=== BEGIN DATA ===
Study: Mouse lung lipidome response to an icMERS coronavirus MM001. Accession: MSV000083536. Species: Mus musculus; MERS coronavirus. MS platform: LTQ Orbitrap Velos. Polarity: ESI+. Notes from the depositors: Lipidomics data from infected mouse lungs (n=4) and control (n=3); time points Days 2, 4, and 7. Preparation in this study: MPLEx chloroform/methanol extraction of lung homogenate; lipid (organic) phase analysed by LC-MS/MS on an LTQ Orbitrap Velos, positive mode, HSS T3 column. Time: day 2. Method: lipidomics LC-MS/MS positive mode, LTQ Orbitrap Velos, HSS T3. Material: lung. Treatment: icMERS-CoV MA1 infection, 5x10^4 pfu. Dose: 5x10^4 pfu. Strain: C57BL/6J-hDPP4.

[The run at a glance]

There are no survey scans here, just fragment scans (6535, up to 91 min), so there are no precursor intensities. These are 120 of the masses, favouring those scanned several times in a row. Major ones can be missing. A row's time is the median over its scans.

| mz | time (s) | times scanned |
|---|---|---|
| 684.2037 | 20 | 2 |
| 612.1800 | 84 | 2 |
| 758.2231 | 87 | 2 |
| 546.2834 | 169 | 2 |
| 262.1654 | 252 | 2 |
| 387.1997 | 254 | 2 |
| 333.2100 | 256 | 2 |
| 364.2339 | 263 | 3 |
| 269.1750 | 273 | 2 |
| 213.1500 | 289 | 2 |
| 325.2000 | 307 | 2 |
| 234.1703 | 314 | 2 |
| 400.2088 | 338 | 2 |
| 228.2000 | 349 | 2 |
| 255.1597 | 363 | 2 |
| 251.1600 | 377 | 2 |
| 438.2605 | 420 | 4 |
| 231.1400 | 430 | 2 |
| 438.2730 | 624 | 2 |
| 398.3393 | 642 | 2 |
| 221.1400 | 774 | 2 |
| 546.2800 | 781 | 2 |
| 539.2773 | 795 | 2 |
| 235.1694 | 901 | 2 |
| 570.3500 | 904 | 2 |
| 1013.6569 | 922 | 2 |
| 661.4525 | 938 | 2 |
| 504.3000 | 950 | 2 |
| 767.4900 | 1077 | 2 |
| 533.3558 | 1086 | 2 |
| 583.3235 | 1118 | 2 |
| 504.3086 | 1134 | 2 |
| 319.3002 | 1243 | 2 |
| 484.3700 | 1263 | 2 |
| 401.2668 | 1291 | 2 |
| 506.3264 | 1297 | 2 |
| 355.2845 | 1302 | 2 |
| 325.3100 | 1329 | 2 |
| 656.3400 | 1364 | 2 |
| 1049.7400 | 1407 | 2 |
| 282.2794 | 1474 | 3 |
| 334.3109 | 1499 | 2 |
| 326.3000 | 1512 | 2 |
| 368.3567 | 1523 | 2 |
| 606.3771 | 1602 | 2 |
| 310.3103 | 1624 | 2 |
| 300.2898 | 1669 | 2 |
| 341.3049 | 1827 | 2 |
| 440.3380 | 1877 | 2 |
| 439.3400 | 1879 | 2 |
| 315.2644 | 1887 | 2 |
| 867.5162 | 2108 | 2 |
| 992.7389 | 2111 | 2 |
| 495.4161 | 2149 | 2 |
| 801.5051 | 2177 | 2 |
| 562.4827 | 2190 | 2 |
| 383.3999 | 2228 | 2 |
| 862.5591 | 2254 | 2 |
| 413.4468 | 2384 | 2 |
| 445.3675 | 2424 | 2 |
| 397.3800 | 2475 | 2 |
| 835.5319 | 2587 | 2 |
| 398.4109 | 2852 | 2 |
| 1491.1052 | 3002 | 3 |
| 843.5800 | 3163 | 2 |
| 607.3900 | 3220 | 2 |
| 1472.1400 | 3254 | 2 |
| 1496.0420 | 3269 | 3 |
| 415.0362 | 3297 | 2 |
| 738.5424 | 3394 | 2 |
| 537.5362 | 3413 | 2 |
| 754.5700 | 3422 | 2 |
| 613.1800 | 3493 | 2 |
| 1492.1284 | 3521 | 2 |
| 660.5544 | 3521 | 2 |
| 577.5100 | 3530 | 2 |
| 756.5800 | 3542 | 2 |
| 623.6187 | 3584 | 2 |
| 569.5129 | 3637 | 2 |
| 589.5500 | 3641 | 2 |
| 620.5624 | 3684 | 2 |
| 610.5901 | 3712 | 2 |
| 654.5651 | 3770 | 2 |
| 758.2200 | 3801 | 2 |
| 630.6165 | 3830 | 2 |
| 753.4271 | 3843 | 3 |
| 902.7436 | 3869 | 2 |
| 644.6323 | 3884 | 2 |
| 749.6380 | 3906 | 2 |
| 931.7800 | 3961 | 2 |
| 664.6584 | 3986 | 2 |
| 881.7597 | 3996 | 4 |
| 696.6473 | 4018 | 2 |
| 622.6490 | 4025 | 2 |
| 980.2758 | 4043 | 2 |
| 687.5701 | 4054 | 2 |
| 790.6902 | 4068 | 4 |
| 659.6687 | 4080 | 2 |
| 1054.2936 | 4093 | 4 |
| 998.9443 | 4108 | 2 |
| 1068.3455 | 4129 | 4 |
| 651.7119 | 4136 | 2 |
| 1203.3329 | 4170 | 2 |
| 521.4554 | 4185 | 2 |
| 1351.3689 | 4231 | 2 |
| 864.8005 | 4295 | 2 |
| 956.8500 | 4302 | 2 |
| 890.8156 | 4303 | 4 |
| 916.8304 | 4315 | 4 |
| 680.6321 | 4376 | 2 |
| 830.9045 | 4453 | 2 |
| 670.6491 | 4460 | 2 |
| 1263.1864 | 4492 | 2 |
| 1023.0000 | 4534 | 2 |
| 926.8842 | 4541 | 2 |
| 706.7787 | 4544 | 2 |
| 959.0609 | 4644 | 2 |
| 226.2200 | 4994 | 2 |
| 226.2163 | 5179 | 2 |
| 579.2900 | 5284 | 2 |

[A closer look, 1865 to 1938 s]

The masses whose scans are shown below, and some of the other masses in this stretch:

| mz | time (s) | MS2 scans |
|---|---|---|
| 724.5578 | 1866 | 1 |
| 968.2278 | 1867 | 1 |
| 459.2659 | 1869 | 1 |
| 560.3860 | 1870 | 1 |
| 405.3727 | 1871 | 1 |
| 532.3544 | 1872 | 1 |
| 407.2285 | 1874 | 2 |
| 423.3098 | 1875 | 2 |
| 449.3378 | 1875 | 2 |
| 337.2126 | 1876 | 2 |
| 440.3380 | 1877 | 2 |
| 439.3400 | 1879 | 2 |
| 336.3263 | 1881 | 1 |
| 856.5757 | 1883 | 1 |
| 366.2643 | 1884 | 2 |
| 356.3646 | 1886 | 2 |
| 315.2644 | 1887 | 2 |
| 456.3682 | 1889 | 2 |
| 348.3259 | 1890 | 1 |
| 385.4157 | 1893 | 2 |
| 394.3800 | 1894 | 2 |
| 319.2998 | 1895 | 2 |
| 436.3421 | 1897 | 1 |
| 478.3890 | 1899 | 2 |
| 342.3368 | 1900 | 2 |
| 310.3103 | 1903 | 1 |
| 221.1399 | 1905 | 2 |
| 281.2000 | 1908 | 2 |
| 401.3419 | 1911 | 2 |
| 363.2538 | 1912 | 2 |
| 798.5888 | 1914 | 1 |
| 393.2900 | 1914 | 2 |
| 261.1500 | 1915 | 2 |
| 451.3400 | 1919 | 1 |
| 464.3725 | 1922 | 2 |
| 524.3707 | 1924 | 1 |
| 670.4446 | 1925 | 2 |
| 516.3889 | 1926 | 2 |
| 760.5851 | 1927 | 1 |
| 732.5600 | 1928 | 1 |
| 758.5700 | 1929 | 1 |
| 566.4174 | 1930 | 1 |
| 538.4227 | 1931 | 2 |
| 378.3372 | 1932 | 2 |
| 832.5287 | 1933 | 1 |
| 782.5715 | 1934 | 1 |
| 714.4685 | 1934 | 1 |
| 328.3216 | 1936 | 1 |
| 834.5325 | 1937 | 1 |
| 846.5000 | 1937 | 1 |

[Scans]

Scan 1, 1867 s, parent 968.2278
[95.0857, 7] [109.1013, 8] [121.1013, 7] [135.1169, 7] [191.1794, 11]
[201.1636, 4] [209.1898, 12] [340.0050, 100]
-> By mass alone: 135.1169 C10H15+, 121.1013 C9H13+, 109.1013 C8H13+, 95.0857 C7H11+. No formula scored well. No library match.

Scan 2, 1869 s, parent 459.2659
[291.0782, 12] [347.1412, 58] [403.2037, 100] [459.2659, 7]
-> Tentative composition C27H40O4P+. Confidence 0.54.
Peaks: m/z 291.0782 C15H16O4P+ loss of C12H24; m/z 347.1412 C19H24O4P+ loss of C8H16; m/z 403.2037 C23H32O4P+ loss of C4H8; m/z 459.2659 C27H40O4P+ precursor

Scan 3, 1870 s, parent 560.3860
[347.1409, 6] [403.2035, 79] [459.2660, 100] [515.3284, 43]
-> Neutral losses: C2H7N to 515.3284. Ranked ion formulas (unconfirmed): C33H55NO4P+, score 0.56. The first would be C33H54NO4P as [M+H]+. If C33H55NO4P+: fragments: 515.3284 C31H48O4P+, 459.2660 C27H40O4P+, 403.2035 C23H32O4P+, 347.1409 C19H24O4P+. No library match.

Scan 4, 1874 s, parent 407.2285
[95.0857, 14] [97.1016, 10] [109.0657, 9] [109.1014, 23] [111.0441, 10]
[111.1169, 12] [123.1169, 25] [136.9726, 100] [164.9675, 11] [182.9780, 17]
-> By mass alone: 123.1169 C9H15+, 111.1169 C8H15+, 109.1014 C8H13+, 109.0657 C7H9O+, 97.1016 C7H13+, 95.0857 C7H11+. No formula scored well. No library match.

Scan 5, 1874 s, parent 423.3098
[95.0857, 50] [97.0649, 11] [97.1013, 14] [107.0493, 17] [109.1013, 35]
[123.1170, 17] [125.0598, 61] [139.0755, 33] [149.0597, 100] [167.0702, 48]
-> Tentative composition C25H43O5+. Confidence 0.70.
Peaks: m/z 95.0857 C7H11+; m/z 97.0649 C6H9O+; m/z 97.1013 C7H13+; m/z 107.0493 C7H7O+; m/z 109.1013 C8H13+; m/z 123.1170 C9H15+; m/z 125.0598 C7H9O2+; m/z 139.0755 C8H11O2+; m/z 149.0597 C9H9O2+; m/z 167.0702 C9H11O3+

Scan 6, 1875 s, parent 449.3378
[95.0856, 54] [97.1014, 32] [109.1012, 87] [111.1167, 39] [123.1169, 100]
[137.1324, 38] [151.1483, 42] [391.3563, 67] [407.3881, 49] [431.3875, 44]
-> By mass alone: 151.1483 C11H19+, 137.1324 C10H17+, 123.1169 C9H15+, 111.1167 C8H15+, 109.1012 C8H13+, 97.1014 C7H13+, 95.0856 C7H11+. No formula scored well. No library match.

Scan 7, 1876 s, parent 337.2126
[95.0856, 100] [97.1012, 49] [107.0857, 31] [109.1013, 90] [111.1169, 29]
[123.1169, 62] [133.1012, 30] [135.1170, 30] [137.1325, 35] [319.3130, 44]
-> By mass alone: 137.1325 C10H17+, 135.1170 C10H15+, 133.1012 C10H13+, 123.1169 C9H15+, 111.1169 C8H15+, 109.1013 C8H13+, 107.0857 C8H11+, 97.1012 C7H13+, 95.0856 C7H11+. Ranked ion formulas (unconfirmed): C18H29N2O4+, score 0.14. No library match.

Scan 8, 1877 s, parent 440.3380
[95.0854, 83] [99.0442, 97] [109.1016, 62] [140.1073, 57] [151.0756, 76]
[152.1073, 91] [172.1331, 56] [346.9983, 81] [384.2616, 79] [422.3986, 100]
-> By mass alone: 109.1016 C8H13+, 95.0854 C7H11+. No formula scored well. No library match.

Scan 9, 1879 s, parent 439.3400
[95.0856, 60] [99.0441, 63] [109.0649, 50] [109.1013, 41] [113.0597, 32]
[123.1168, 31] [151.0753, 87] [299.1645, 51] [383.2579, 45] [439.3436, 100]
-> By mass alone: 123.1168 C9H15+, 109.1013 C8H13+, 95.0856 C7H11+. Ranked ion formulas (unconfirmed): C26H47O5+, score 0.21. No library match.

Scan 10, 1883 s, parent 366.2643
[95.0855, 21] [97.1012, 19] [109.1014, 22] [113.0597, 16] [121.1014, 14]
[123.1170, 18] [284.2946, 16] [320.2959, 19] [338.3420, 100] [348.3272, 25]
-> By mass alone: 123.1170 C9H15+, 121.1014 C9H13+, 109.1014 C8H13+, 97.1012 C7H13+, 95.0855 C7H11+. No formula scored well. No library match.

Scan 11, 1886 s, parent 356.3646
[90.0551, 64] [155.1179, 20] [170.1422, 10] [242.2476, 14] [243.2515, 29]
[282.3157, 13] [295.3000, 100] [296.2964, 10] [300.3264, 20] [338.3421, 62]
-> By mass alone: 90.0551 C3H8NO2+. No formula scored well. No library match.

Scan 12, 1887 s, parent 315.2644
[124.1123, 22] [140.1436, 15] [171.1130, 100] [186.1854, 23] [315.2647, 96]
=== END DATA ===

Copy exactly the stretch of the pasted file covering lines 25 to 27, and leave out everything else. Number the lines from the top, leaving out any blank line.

| 398.3393 | 642 | 2 |
| 221.1400 | 774 | 2 |
| 546.2800 | 781 | 2 |